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Field Report's Moment

Aug. 28, 2012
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In what may be remembered as one of the most fruitful breakups of all time, DeYarmond Edison's Justin Vernon went on to record solo as Bon Iver following the Eau Claire band's mid-'00s split, while three other band mates relocated to North Carolina to form the avant-folk project Megafaun. It took the band's pedal steel guitarist Christopher Porterfield, however, a bit longer to find his path. Porterfield moved to Milwaukee, where he settled down with a wife and a home and tried his hand for the first time at writing his own songs, performing them in relative anonymity at open mics under the stage name Conrad Plymouth, and eventually to a modest but growing audience with a band of the same name. After five years of trial and error, songwriting realignments, aesthetic overhauls and lineup changes, Porterfield's time investment was beginning to pay off. He had marshaled his band into a stable, six-piece lineup he truly loved and had begun writing songs he was completely proud of, and people outside of the city were starting to take notice. He was finally ready for some of the spotlight his old DeYarmond Edison band mates had achieved years before, but first he needed to attend to one last piece of business: He needed to kill Conrad Plymouth.

"I had to assassinate him," Porterfield explains. "That name created a lot of confusion, and not in an interesting way. People didn't know whether Conrad was me or the band, and a lot of people I met in Milwaukee were under the impression it was my actual name, so I began to feel like I was deceiving people. To me, Conrad was just sort of a catchall for the music I was making at the time. As my stuff got a little bit better and more sophisticated, and as the playing improved—not only mine, but everybody in the band's—I realized it was time to make a shift to show this band was a true collaboration." He rechristened the group Field Report, an anagram of his last name.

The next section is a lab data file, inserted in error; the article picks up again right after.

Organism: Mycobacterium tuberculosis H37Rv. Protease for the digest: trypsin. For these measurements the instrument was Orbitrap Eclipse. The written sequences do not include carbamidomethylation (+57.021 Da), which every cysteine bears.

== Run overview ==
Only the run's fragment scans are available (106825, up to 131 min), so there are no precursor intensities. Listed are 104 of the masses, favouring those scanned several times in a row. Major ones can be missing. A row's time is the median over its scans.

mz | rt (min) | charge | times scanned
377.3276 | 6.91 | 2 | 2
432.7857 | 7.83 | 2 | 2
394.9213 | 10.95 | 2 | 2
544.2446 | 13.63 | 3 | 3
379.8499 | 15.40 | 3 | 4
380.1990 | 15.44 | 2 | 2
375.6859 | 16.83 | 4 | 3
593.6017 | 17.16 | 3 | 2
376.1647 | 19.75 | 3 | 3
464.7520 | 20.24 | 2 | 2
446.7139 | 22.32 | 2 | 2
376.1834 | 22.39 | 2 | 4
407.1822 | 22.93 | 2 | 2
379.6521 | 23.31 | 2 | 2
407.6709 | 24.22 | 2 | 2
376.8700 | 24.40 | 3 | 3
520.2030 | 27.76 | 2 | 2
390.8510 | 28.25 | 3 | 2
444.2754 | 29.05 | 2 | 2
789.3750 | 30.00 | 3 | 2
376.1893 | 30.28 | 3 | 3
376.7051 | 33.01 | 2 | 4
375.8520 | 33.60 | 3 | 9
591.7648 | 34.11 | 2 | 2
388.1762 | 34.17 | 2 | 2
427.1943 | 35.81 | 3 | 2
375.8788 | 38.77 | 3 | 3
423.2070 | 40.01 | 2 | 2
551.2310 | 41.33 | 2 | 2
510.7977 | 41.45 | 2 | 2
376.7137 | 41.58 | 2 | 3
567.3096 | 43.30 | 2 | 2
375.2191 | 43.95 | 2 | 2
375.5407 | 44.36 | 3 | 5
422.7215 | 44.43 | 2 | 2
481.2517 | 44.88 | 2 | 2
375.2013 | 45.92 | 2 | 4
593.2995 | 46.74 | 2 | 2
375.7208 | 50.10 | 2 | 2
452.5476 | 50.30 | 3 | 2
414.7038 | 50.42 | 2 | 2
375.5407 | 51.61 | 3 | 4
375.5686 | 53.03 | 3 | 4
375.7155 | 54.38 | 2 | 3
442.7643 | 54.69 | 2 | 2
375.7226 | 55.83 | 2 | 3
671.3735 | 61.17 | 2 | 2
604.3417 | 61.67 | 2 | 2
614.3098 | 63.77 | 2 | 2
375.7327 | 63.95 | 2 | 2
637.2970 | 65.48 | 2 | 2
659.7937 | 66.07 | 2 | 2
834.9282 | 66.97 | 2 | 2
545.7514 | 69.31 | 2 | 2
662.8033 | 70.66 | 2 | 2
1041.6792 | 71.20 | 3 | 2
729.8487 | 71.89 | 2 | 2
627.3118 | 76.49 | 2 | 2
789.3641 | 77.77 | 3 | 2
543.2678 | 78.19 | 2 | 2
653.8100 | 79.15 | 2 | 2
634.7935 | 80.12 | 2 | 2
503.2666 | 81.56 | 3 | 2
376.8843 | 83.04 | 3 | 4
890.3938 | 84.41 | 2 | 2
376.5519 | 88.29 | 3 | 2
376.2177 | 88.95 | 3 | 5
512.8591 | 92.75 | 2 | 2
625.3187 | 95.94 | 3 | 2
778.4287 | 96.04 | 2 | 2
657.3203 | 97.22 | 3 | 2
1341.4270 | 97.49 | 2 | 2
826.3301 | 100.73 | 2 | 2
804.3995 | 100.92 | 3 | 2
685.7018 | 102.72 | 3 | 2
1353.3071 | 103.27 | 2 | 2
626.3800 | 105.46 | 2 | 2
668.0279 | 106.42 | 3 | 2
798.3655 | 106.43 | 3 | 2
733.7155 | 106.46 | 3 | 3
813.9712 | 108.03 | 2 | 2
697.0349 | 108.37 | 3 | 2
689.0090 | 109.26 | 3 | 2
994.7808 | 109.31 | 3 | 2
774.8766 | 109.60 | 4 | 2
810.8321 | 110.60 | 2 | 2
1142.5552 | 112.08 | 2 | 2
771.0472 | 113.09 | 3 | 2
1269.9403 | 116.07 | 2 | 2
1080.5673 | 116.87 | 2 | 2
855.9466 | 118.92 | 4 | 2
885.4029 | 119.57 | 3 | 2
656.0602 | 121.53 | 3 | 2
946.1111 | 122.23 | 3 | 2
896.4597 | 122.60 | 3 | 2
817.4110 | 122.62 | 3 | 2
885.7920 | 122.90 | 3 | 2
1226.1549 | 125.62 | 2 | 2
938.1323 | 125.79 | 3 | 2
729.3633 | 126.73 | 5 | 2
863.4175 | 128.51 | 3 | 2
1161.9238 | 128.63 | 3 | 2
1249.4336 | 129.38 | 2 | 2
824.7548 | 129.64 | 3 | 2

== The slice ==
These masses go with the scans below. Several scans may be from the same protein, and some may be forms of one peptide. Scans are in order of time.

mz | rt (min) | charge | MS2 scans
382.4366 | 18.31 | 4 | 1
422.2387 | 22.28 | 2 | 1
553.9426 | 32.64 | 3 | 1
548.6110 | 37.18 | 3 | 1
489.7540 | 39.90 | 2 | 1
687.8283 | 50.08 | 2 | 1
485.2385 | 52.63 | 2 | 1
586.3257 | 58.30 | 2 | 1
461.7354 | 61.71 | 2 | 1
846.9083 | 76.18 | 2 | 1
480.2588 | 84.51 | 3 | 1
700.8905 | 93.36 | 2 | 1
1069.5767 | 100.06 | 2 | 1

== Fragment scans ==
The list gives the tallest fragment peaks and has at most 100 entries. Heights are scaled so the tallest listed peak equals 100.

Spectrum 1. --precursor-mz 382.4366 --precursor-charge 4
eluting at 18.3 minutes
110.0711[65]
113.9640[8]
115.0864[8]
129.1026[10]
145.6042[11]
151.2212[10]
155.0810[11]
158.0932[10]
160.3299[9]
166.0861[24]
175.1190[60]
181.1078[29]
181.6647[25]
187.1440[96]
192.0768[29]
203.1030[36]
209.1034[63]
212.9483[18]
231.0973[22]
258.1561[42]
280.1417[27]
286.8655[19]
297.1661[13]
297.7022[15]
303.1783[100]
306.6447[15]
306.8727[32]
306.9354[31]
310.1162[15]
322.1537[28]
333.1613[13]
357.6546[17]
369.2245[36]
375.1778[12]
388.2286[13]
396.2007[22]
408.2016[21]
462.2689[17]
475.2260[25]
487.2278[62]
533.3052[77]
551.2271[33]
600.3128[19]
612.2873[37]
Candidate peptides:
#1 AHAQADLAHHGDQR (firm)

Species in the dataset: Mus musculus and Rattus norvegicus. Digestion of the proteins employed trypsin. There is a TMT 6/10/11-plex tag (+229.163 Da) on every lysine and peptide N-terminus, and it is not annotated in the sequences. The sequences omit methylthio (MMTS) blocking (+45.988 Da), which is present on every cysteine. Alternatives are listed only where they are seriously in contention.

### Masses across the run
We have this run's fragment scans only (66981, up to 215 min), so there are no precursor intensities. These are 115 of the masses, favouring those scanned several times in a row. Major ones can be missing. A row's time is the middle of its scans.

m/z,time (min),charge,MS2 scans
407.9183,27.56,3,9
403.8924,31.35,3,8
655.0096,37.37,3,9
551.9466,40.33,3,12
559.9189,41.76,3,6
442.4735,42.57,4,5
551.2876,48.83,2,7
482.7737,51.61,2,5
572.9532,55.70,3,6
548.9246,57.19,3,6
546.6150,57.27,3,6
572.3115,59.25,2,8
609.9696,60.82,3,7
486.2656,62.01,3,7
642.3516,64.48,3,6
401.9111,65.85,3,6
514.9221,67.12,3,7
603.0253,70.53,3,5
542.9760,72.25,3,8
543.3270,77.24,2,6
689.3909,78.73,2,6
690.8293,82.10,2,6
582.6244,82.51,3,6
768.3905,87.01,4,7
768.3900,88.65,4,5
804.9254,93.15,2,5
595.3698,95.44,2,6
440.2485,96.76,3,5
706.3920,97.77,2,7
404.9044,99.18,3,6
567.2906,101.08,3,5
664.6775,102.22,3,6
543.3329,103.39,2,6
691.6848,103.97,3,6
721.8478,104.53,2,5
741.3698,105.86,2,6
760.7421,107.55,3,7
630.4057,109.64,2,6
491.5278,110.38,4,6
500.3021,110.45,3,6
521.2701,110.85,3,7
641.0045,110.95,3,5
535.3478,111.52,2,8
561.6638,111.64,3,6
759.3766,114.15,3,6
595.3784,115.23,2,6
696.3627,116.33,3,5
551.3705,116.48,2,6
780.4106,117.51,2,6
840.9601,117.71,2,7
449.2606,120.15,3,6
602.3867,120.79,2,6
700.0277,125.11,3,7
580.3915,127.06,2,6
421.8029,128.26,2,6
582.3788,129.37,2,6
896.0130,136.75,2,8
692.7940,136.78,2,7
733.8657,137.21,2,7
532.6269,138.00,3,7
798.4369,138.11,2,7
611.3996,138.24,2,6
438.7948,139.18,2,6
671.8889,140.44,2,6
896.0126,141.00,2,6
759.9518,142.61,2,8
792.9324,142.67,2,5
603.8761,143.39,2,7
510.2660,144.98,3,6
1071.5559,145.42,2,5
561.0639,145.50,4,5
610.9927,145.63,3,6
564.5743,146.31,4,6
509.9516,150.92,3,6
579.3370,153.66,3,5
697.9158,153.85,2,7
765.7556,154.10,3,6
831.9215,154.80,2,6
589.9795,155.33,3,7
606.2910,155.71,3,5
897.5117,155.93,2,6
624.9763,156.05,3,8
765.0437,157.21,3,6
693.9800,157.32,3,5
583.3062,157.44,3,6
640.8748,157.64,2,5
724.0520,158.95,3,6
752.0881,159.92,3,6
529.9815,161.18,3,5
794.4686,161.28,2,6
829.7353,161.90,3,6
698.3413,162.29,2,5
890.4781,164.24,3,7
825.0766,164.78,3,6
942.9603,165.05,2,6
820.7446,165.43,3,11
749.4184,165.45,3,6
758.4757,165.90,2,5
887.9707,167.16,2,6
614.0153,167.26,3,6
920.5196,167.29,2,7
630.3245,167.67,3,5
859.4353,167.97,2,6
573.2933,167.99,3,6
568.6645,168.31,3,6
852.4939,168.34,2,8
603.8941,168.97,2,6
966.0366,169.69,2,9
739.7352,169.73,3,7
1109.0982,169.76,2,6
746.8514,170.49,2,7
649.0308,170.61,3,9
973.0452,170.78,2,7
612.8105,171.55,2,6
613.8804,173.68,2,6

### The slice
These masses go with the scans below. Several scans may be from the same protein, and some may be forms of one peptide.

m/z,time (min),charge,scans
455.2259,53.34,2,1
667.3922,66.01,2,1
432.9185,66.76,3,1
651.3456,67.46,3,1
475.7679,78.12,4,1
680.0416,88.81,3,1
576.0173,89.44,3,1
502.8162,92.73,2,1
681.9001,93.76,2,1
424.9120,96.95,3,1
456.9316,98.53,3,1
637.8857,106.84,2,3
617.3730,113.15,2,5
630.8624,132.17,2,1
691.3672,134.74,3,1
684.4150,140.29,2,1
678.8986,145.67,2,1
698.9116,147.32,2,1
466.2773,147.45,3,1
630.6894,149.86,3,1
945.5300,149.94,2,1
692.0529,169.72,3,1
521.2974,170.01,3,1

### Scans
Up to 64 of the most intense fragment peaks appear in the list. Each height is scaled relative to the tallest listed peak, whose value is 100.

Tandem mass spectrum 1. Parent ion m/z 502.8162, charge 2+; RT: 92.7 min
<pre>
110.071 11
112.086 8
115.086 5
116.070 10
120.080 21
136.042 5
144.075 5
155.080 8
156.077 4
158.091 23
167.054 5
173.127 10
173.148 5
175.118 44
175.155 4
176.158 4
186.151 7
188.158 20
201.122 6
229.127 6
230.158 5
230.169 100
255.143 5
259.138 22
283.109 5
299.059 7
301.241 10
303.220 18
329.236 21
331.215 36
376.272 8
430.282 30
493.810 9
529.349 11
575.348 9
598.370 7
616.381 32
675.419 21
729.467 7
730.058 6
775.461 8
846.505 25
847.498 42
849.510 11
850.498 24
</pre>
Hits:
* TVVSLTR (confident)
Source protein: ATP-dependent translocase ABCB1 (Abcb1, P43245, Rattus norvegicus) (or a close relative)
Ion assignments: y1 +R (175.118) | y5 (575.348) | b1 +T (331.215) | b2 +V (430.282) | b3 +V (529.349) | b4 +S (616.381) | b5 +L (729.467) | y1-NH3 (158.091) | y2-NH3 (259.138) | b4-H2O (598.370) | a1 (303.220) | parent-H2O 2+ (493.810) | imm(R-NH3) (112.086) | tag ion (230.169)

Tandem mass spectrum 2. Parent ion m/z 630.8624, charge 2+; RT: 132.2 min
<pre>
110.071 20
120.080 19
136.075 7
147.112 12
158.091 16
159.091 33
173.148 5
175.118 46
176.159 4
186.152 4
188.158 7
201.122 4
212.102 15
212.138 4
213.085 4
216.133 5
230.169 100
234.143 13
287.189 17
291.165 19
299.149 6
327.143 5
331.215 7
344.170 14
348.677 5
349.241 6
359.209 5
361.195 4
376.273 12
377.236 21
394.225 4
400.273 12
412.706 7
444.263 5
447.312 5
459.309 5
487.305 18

Taking Vernon up on an offer he'd extended to Porterfield while in town for Bon Iver's shows at the Riverside Theater last summer, the band drove to Vernon's new April Base studio in Eau Claire to record their debut album in December, their compact cars barely managing against the snow on the ride up. Over the six focused days they spent there, recording 18 hours a day with producer Beau Sorenson, Porterfield realized that making a complete break from Conrad Plymouth was harder than he'd hoped. He'd wanted to bury the old band's songbook entirely, but he was, in his words, "coaxed into re-recording some Conrad songs," including the group's signature number, "Fergus Falls," a finger-picked short story that plays a bittersweet epiphany as a joyous triumph. With its fantastic payoff, the song is a consummate album closer—it capped Conrad Plymouth's self-titled 2010 EP—yet it pointedly opens Field Report's self-titled debut album.